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Giving the Green Light to Smarter Traffic Control Systems

A green traffic light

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New research that aims to make the infrastructure that guides traffic flow more responsive to the fluctuating peaks and troughs of demand is becoming a reality. 


It’s the peak of morning rush hour in Los Angeles, and USC Viterbi School of Engineering professor Ketan Savla is thinking about traffic. He’s stuck in the queue of cars headed north on Vermont Avenue waiting to cross the intersection at Exposition Boulevard. Traffic is so backed up that the line of idling vehicles extends south for about half a mile, all the way to Martin Luther King Jr. Boulevard.


As his Toyota Prius inches toward the stoplight, he’s frustrated — but imagining solutions. “If only the traffic lights at those intersections were timed [to be] consistent with traffic demand in different directions,” he muses.


Savla’s research is aimed at turning this daydream into reality. He’s developing novel ways to make traffic-control infrastructure like stoplights and freeway onramp meters more responsive to citywide traffic fluctuations, with an eye toward preventing these kinds of bottlenecks.


“I’m designing algorithms to improve efficiency,” says Savla, who is the John and Dorothy Shea Early Career Chair in Civil Engineering and Associate Professor of Civil and Environmental Engineering, Electrical and Computer Engineering, and Industrial and Systems Engineering. “I want to decrease the travel time that folks have when they commute.”


Easing traffic congestion is important to Savla because of the myriad ways it can benefit people (less road rage, more time for other pursuits) and the planet (fewer carbon emissions from tailpipes). Traffic efficiency “touches almost all aspects of our lives,” he says.

A cross-town conversation

“Smart” stoplights and freeway onramp meters are already in use in Los Angeles and many other cities across the country and the world. They employ cameras and magnetic sensors in the road to monitor the volume of cars in their immediate vicinities, and remote computers adjust green- and red-light times accordingly.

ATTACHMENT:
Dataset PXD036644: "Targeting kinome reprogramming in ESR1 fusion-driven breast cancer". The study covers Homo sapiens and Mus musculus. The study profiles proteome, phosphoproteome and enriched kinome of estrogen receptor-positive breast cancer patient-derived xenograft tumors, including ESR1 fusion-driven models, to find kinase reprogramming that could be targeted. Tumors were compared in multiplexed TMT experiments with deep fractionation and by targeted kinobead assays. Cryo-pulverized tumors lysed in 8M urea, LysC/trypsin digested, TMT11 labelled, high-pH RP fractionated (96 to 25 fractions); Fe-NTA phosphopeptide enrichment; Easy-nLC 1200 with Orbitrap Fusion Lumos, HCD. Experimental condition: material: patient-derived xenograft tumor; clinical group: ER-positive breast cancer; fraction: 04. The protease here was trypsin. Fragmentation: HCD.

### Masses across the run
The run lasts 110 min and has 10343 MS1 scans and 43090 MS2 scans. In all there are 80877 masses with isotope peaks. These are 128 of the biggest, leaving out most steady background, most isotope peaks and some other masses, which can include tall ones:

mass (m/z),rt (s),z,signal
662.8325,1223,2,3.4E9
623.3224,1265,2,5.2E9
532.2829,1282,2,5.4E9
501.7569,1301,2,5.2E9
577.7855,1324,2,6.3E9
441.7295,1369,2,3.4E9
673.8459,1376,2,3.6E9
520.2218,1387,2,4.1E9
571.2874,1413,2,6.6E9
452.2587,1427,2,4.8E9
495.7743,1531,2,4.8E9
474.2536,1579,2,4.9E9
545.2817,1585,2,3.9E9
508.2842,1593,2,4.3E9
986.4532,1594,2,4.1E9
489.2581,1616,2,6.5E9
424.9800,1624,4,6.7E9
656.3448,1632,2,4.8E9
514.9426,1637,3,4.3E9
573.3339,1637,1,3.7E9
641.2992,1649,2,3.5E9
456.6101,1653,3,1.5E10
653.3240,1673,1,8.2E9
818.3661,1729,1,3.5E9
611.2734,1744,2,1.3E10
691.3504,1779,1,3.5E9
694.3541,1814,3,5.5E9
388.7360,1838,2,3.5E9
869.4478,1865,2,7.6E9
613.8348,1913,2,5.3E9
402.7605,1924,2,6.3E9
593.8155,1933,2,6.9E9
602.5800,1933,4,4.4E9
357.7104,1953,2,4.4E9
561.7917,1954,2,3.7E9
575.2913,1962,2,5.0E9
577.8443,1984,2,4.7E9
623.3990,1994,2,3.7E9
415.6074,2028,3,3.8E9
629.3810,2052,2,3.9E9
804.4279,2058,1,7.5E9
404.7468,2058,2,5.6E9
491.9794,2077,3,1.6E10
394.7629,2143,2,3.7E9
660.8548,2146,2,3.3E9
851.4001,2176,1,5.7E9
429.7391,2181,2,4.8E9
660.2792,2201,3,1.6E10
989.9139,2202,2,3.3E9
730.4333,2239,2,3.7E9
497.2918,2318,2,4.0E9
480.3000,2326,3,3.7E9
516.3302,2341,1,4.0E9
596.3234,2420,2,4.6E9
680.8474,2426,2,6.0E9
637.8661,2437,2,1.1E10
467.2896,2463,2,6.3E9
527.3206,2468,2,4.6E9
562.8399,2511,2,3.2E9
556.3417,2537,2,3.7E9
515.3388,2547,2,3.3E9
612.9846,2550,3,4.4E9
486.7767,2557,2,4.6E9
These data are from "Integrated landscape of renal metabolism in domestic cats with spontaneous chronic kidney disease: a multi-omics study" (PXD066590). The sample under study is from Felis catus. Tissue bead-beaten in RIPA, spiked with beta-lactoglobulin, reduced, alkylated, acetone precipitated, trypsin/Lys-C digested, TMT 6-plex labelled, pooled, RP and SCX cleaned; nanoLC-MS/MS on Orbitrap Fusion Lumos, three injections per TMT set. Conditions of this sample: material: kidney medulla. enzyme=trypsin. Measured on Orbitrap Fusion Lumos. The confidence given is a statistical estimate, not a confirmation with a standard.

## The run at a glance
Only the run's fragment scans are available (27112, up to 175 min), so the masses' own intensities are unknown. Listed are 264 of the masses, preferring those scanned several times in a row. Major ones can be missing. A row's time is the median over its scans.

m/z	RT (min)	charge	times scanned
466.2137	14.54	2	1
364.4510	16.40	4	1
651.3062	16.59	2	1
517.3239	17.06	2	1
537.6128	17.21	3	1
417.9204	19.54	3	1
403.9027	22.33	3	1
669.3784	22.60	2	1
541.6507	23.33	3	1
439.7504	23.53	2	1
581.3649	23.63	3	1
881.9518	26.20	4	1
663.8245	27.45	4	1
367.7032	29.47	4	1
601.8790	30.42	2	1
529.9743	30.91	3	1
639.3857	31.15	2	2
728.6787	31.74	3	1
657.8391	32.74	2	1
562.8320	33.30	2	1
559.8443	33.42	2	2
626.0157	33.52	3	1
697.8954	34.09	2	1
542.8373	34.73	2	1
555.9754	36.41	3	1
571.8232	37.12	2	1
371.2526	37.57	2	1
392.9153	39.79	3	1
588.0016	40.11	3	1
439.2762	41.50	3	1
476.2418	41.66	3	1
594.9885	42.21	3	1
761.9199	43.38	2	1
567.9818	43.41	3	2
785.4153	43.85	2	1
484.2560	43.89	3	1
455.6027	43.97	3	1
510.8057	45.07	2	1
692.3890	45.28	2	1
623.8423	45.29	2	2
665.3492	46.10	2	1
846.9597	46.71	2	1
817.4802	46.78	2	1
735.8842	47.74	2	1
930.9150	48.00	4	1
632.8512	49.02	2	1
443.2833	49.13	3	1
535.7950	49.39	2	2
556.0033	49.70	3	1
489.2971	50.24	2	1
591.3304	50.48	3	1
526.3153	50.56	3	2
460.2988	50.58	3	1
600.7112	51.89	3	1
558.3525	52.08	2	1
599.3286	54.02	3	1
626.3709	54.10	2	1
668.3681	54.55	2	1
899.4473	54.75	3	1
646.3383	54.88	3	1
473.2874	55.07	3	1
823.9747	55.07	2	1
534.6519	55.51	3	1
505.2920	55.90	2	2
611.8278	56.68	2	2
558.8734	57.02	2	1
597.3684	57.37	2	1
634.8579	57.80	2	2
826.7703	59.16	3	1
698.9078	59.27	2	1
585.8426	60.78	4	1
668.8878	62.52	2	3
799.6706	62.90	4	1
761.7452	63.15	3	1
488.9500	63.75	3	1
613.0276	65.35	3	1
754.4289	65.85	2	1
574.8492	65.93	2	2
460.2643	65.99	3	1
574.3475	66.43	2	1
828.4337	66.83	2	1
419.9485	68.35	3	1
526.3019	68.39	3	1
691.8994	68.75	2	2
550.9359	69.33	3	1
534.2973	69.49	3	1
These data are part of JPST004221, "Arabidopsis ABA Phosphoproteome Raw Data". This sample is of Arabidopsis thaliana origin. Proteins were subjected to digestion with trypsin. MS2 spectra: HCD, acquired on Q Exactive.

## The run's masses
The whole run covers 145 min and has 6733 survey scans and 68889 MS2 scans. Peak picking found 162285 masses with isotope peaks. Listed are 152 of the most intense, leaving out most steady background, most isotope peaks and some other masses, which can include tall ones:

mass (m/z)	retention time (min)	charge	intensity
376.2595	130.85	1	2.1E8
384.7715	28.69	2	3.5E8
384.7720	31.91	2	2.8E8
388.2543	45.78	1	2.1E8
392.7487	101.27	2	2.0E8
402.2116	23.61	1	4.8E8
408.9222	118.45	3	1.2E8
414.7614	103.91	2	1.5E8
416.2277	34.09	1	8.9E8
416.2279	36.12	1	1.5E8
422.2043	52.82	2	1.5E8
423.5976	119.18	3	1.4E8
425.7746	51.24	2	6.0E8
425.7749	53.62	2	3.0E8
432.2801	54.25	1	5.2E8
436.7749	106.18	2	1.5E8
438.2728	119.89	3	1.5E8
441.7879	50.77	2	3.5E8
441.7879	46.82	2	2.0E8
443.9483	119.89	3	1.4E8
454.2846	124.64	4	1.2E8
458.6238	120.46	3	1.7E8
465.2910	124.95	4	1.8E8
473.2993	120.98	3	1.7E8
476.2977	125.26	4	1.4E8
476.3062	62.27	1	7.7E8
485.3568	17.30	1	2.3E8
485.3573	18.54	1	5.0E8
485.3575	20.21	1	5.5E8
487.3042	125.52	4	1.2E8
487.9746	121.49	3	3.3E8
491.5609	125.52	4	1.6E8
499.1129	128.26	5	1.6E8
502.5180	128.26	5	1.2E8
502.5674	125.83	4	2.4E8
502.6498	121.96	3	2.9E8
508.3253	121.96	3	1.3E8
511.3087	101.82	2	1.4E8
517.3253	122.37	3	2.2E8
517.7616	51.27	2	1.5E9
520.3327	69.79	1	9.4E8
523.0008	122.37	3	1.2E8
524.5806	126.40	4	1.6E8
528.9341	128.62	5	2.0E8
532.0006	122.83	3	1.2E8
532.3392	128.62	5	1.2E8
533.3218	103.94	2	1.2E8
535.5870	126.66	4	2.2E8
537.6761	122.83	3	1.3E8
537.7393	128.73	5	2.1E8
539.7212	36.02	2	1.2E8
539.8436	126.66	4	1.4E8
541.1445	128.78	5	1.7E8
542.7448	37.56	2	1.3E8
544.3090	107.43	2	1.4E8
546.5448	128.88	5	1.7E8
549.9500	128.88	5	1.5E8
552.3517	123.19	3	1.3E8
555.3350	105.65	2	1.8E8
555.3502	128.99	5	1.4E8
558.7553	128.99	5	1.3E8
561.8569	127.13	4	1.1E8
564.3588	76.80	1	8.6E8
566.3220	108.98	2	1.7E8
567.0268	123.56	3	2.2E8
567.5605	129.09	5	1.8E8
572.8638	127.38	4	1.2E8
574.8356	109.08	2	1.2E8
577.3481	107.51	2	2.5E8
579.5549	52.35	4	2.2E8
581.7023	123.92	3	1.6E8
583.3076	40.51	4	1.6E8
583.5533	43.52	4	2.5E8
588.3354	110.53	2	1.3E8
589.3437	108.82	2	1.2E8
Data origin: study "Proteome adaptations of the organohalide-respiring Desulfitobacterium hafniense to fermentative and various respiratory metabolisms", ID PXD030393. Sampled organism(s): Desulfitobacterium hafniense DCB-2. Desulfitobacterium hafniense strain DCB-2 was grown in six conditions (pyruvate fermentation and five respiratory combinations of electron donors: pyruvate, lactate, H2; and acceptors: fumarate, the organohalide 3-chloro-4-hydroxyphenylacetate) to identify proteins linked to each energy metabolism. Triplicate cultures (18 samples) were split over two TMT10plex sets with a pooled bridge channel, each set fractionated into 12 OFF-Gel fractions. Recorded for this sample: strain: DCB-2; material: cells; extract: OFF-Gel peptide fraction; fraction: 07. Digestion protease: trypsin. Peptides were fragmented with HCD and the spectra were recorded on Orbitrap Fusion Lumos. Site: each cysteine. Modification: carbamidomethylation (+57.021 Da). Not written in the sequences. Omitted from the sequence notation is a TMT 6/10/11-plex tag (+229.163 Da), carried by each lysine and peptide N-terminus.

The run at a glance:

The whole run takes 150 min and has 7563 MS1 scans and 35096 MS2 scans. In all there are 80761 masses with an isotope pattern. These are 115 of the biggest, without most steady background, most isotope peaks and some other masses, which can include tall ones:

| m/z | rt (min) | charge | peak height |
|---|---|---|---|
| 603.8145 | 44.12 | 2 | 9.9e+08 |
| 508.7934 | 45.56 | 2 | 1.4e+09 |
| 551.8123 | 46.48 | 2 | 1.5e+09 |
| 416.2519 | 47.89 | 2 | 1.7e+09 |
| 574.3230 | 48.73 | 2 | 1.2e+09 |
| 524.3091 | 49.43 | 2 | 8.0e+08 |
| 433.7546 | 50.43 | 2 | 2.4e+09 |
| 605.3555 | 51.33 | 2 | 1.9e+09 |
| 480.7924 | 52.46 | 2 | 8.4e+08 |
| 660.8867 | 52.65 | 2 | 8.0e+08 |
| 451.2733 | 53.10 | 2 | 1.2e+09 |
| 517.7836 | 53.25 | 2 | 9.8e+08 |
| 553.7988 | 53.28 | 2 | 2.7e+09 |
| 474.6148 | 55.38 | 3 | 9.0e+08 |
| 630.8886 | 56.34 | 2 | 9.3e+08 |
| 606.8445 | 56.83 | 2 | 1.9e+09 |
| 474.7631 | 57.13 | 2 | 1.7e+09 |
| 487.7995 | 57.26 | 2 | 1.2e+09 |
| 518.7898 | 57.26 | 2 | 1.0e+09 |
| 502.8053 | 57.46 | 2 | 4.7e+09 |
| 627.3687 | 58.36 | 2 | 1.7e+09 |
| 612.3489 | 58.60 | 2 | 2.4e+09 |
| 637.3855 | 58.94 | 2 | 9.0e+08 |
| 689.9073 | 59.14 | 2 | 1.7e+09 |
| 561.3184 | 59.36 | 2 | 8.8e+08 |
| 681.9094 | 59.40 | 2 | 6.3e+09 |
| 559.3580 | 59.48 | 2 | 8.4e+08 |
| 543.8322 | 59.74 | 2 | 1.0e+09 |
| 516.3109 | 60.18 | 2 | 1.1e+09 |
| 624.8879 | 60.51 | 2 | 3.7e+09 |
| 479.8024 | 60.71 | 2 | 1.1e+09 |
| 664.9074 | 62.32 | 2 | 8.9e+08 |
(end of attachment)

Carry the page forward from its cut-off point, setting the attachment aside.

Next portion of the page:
But these signals and meters typically don’t “talk” to one another about what’s going on blocks or miles away. “It’s a very myopic way of controlling traffic,” notes Savla — one he thinks can be smarter.


In a large metropolis like Los Angeles, which has upwards of 4,000 intersections and a dozen freeways, one traffic incident can cause slowdowns in multiple traffic streams. To make the roadways more resilient to disruption, “You need to look at what’s happening downstream and upstream,” he says. “You want to coordinate what you’re doing at all the intersections…because each has an impact on the other.”


Relaying information across such a sprawling network poses a complex computing task. That’s where Savla’s algorithms come in. These computations are designed to optimize the way a city’s computer software system handles the deluge of ever-changing data from traffic-control infrastructure and makes citywide decisions.


The following simulation illustrates the advantages of Savla’s “closed-loop” system, which changes traffic signal timings in response to real-time traffic, over an “open-loop” system, in which stoplights change at fixed times.


Accelerating to the future

Savla envisions a future of “movement orchestration,” where a coordinator system based on such algorithms will coordinate not only traffic infrastructure, but also vehicles themselves. He notes that almost all new vehicles have the ability to send and receive data, and fully autonomous (self-driving) cars are on the horizon. These technologies may one day make it possible for a coordinator system to guide vehicles to slow down or speed up in a synchronized manner to improve traffic flow.


“The vision is the transportation system will be a complete end-to-end service system,” says Savla, one in which autonomous cars and buses will whisk you to your destination. “You will decide your pick-up and drop-off location and your desired time, and all the details [like route, speed, etc.] will be worked out by the system.”


He acknowledges that this may not come to fruition in his lifetime, pointing out that technology will likely advance faster than people’s trust in it.


But he’s already begun implementing his traffic signal-control algorithms in several cities, including Fremont and Long Beach in California, as well as Denver, Colorado. He now has real-world proof that these algorithms improve stoplight coordination.


He’d like to see Los Angeles adopt them, too. Savla began proposing changes to the city’s software in 2013, but progress in the city can be slow. The current traffic-control system was designed before the 1984 Olympics. “You need a major event on the scale of the Olympics [which LA will host again in 2028] to move the needle,” he says.


Translation: As Savla idles on Vermont Avenue, he’s waiting for a green light — not just to cross Exposition Boulevard, but to improve the commutes of millions of Angelenos, including his own.


Reference:

Jafari S, Savla K. A decentralized feedback approach for flow control in highway traffic networks. Automatica. 2022;146:110661. doi:10.1016/j.automatica.2022.110661


This article has been republished from the following materials. Note: material may have been edited for length and content. For further information, please contact the cited source.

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